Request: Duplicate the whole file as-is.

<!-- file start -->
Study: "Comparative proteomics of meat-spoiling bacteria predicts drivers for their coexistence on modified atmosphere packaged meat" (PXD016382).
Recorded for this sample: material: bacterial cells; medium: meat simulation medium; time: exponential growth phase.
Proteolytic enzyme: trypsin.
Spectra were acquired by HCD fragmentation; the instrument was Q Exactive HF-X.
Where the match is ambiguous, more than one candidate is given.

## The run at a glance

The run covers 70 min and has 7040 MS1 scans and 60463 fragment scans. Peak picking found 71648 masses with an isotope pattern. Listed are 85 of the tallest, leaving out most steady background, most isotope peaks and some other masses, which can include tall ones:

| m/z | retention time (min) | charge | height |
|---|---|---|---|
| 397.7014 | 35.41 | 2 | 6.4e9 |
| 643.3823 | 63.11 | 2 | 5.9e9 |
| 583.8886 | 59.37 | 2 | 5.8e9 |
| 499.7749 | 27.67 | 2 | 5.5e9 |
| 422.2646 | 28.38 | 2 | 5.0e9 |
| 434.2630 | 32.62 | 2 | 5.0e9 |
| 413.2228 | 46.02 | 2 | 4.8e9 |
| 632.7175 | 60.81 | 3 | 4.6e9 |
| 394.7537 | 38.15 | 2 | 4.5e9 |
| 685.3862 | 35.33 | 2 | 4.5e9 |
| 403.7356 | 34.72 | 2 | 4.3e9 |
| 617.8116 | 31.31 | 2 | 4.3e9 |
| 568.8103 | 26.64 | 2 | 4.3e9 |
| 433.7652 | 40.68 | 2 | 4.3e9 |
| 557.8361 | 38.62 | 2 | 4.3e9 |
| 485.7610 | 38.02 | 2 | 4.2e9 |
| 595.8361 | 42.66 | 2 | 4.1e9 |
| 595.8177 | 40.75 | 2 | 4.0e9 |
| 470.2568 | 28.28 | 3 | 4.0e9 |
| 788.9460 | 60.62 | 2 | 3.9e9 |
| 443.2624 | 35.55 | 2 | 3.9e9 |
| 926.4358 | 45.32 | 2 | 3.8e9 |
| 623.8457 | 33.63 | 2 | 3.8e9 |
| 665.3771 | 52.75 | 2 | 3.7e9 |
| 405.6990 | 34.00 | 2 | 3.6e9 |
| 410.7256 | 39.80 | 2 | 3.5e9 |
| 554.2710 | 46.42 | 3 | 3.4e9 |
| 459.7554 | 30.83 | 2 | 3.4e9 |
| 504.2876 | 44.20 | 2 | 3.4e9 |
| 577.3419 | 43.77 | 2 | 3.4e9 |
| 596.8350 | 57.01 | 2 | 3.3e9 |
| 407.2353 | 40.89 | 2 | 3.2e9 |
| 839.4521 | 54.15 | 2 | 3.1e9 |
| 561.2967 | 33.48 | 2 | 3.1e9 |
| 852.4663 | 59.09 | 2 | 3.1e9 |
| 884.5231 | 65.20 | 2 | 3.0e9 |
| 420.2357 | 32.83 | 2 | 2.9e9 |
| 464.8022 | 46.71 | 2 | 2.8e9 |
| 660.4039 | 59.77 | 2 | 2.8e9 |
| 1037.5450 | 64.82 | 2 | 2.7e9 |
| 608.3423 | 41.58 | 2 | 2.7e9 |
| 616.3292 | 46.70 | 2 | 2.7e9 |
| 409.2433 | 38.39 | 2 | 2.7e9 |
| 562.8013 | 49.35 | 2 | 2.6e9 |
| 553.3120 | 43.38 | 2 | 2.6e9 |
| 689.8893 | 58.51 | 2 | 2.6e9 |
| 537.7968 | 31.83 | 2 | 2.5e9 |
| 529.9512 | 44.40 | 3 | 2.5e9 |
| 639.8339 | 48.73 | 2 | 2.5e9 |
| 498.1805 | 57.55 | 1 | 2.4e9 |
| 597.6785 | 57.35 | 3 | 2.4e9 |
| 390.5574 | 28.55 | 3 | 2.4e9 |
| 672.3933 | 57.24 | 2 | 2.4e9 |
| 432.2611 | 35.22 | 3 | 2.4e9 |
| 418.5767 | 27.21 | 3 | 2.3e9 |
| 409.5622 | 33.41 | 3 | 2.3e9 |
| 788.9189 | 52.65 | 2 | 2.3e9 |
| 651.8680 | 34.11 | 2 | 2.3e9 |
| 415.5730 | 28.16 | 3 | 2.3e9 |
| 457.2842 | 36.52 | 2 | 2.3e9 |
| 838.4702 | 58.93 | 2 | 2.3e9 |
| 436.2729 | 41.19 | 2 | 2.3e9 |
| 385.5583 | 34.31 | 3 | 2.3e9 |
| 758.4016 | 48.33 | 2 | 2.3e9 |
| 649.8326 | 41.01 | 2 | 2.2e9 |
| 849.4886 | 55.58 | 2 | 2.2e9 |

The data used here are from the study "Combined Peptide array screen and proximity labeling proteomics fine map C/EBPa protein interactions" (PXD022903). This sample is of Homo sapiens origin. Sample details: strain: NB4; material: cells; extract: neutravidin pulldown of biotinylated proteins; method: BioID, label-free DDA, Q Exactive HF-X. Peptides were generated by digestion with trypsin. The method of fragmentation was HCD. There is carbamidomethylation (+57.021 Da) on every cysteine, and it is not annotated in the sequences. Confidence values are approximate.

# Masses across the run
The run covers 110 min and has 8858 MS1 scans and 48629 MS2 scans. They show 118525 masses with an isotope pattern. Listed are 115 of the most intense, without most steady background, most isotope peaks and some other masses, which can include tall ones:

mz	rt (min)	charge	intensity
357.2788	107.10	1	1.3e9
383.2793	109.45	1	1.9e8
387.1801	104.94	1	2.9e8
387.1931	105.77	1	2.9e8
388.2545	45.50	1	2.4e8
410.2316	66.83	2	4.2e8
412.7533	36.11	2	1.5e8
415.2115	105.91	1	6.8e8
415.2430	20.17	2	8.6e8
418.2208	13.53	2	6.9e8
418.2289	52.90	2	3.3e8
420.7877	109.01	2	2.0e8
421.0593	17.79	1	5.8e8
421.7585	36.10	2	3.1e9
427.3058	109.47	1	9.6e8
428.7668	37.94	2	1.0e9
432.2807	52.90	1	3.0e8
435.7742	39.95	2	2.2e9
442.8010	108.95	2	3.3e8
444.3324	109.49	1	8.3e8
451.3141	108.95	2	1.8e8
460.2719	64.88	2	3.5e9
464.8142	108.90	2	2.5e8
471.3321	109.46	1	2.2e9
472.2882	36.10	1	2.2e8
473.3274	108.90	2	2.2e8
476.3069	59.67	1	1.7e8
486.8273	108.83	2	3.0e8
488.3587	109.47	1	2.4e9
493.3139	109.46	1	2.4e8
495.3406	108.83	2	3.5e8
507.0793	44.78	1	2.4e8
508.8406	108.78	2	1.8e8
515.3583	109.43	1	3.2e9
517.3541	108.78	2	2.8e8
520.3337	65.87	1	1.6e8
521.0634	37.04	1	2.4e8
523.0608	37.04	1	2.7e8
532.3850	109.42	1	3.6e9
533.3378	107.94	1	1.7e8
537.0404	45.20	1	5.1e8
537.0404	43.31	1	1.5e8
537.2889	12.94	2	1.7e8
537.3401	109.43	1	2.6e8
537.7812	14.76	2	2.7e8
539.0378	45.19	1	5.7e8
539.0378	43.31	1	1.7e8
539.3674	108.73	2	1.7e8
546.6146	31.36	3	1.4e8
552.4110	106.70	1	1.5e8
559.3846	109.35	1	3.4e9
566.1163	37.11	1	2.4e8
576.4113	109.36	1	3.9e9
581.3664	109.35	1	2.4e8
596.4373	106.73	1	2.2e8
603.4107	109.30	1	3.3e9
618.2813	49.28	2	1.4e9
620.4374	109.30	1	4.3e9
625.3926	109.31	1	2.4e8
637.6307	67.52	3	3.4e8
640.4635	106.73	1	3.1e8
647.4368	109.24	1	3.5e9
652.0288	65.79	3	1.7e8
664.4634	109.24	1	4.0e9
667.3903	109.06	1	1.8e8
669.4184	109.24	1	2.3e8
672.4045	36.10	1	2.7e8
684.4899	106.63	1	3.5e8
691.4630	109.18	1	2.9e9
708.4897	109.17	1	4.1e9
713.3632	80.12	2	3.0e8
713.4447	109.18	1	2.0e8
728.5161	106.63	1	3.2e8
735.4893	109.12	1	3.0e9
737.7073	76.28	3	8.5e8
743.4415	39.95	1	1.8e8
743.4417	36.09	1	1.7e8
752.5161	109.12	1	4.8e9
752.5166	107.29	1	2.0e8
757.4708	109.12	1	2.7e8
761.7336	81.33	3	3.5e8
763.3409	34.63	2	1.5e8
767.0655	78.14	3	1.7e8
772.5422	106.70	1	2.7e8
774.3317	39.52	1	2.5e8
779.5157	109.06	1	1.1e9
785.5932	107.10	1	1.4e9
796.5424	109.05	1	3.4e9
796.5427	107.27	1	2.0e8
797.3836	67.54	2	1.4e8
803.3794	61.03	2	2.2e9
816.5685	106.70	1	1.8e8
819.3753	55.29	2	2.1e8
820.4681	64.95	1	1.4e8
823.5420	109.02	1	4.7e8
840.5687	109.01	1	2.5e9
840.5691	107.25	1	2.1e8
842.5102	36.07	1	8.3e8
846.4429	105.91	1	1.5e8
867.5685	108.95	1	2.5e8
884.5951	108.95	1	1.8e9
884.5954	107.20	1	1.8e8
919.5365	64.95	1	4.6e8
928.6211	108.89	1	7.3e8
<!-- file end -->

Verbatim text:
Study: "Comparative proteomics of meat-spoiling bacteria predicts drivers for their coexistence on modified atmosphere packaged meat" (PXD016382).
Recorded for this sample: material: bacterial cells; medium: meat simulation medium; time: exponential growth phase.
Proteolytic enzyme: trypsin.
Spectra were acquired by HCD fragmentation; the instrument was Q Exactive HF-X.
Where the match is ambiguous, more than one candidate is given.

## The run at a glance

The run covers 70 min and has 7040 MS1 scans and 60463 fragment scans. Peak picking found 71648 masses with an isotope pattern. Listed are 85 of the tallest, leaving out most steady background, most isotope peaks and some other masses, which can include tall ones:

| m/z | retention time (min) | charge | height |
|---|---|---|---|
| 397.7014 | 35.41 | 2 | 6.4e9 |
| 643.3823 | 63.11 | 2 | 5.9e9 |
| 583.8886 | 59.37 | 2 | 5.8e9 |
| 499.7749 | 27.67 | 2 | 5.5e9 |
| 422.2646 | 28.38 | 2 | 5.0e9 |
| 434.2630 | 32.62 | 2 | 5.0e9 |
| 413.2228 | 46.02 | 2 | 4.8e9 |
| 632.7175 | 60.81 | 3 | 4.6e9 |
| 394.7537 | 38.15 | 2 | 4.5e9 |
| 685.3862 | 35.33 | 2 | 4.5e9 |
| 403.7356 | 34.72 | 2 | 4.3e9 |
| 617.8116 | 31.31 | 2 | 4.3e9 |
| 568.8103 | 26.64 | 2 | 4.3e9 |
| 433.7652 | 40.68 | 2 | 4.3e9 |
| 557.8361 | 38.62 | 2 | 4.3e9 |
| 485.7610 | 38.02 | 2 | 4.2e9 |
| 595.8361 | 42.66 | 2 | 4.1e9 |
| 595.8177 | 40.75 | 2 | 4.0e9 |
| 470.2568 | 28.28 | 3 | 4.0e9 |
| 788.9460 | 60.62 | 2 | 3.9e9 |
| 443.2624 | 35.55 | 2 | 3.9e9 |
| 926.4358 | 45.32 | 2 | 3.8e9 |
| 623.8457 | 33.63 | 2 | 3.8e9 |
| 665.3771 | 52.75 | 2 | 3.7e9 |
| 405.6990 | 34.00 | 2 | 3.6e9 |
| 410.7256 | 39.80 | 2 | 3.5e9 |
| 554.2710 | 46.42 | 3 | 3.4e9 |
| 459.7554 | 30.83 | 2 | 3.4e9 |
| 504.2876 | 44.20 | 2 | 3.4e9 |
| 577.3419 | 43.77 | 2 | 3.4e9 |
| 596.8350 | 57.01 | 2 | 3.3e9 |
| 407.2353 | 40.89 | 2 | 3.2e9 |
| 839.4521 | 54.15 | 2 | 3.1e9 |
| 561.2967 | 33.48 | 2 | 3.1e9 |
| 852.4663 | 59.09 | 2 | 3.1e9 |
| 884.5231 | 65.20 | 2 | 3.0e9 |
| 420.2357 | 32.83 | 2 | 2.9e9 |
| 464.8022 | 46.71 | 2 | 2.8e9 |
| 660.4039 | 59.77 | 2 | 2.8e9 |
| 1037.5450 | 64.82 | 2 | 2.7e9 |
| 608.3423 | 41.58 | 2 | 2.7e9 |
| 616.3292 | 46.70 | 2 | 2.7e9 |
| 409.2433 | 38.39 | 2 | 2.7e9 |
| 562.8013 | 49.35 | 2 | 2.6e9 |
| 553.3120 | 43.38 | 2 | 2.6e9 |
| 689.8893 | 58.51 | 2 | 2.6e9 |
| 537.7968 | 31.83 | 2 | 2.5e9 |
| 529.9512 | 44.40 | 3 | 2.5e9 |
| 639.8339 | 48.73 | 2 | 2.5e9 |
| 498.1805 | 57.55 | 1 | 2.4e9 |
| 597.6785 | 57.35 | 3 | 2.4e9 |
| 390.5574 | 28.55 | 3 | 2.4e9 |
| 672.3933 | 57.24 | 2 | 2.4e9 |
| 432.2611 | 35.22 | 3 | 2.4e9 |
| 418.5767 | 27.21 | 3 | 2.3e9 |
| 409.5622 | 33.41 | 3 | 2.3e9 |
| 788.9189 | 52.65 | 2 | 2.3e9 |
| 651.8680 | 34.11 | 2 | 2.3e9 |
| 415.5730 | 28.16 | 3 | 2.3e9 |
| 457.2842 | 36.52 | 2 | 2.3e9 |
| 838.4702 | 58.93 | 2 | 2.3e9 |
| 436.2729 | 41.19 | 2 | 2.3e9 |
| 385.5583 | 34.31 | 3 | 2.3e9 |
| 758.4016 | 48.33 | 2 | 2.3e9 |
| 649.8326 | 41.01 | 2 | 2.2e9 |
| 849.4886 | 55.58 | 2 | 2.2e9 |

The data used here are from the study "Combined Peptide array screen and proximity labeling proteomics fine map C/EBPa protein interactions" (PXD022903). This sample is of Homo sapiens origin. Sample details: strain: NB4; material: cells; extract: neutravidin pulldown of biotinylated proteins; method: BioID, label-free DDA, Q Exactive HF-X. Peptides were generated by digestion with trypsin. The method of fragmentation was HCD. There is carbamidomethylation (+57.021 Da) on every cysteine, and it is not annotated in the sequences. Confidence values are approximate.

# Masses across the run
The run covers 110 min and has 8858 MS1 scans and 48629 MS2 scans. They show 118525 masses with an isotope pattern. Listed are 115 of the most intense, without most steady background, most isotope peaks and some other masses, which can include tall ones:

mz	rt (min)	charge	intensity
357.2788	107.10	1	1.3e9
383.2793	109.45	1	1.9e8
387.1801	104.94	1	2.9e8
387.1931	105.77	1	2.9e8
388.2545	45.50	1	2.4e8
410.2316	66.83	2	4.2e8
412.7533	36.11	2	1.5e8
415.2115	105.91	1	6.8e8
415.2430	20.17	2	8.6e8
418.2208	13.53	2	6.9e8
418.2289	52.90	2	3.3e8
420.7877	109.01	2	2.0e8
421.0593	17.79	1	5.8e8
421.7585	36.10	2	3.1e9
427.3058	109.47	1	9.6e8
428.7668	37.94	2	1.0e9
432.2807	52.90	1	3.0e8
435.7742	39.95	2	2.2e9
442.8010	108.95	2	3.3e8
444.3324	109.49	1	8.3e8
451.3141	108.95	2	1.8e8
460.2719	64.88	2	3.5e9
464.8142	108.90	2	2.5e8
471.3321	109.46	1	2.2e9
472.2882	36.10	1	2.2e8
473.3274	108.90	2	2.2e8
476.3069	59.67	1	1.7e8
486.8273	108.83	2	3.0e8
488.3587	109.47	1	2.4e9
493.3139	109.46	1	2.4e8
495.3406	108.83	2	3.5e8
507.0793	44.78	1	2.4e8
508.8406	108.78	2	1.8e8
515.3583	109.43	1	3.2e9
517.3541	108.78	2	2.8e8
520.3337	65.87	1	1.6e8
521.0634	37.04	1	2.4e8
523.0608	37.04	1	2.7e8
532.3850	109.42	1	3.6e9
533.3378	107.94	1	1.7e8
537.0404	45.20	1	5.1e8
537.0404	43.31	1	1.5e8
537.2889	12.94	2	1.7e8
537.3401	109.43	1	2.6e8
537.7812	14.76	2	2.7e8
539.0378	45.19	1	5.7e8
539.0378	43.31	1	1.7e8
539.3674	108.73	2	1.7e8
546.6146	31.36	3	1.4e8
552.4110	106.70	1	1.5e8
559.3846	109.35	1	3.4e9
566.1163	37.11	1	2.4e8
576.4113	109.36	1	3.9e9
581.3664	109.35	1	2.4e8
596.4373	106.73	1	2.2e8
603.4107	109.30	1	3.3e9
618.2813	49.28	2	1.4e9
620.4374	109.30	1	4.3e9
625.3926	109.31	1	2.4e8
637.6307	67.52	3	3.4e8
640.4635	106.73	1	3.1e8
647.4368	109.24	1	3.5e9
652.0288	65.79	3	1.7e8
664.4634	109.24	1	4.0e9
667.3903	109.06	1	1.8e8
669.4184	109.24	1	2.3e8
672.4045	36.10	1	2.7e8
684.4899	106.63	1	3.5e8
691.4630	109.18	1	2.9e9
708.4897	109.17	1	4.1e9
713.3632	80.12	2	3.0e8
713.4447	109.18	1	2.0e8
728.5161	106.63	1	3.2e8
735.4893	109.12	1	3.0e9
737.7073	76.28	3	8.5e8
743.4415	39.95	1	1.8e8
743.4417	36.09	1	1.7e8
752.5161	109.12	1	4.8e9
752.5166	107.29	1	2.0e8
757.4708	109.12	1	2.7e8
761.7336	81.33	3	3.5e8
763.3409	34.63	2	1.5e8
767.0655	78.14	3	1.7e8
772.5422	106.70	1	2.7e8
774.3317	39.52	1	2.5e8
779.5157	109.06	1	1.1e9
785.5932	107.10	1	1.4e9
796.5424	109.05	1	3.4e9
796.5427	107.27	1	2.0e8
797.3836	67.54	2	1.4e8
803.3794	61.03	2	2.2e9
816.5685	106.70	1	1.8e8
819.3753	55.29	2	2.1e8
820.4681	64.95	1	1.4e8
823.5420	109.02	1	4.7e8
840.5687	109.01	1	2.5e9
840.5691	107.25	1	2.1e8
842.5102	36.07	1	8.3e8
846.4429	105.91	1	1.5e8
867.5685	108.95	1	2.5e8
884.5951	108.95	1	1.8e9
884.5954	107.20	1	1.8e8
919.5365	64.95	1	4.6e8
928.6211	108.89	1	7.3e8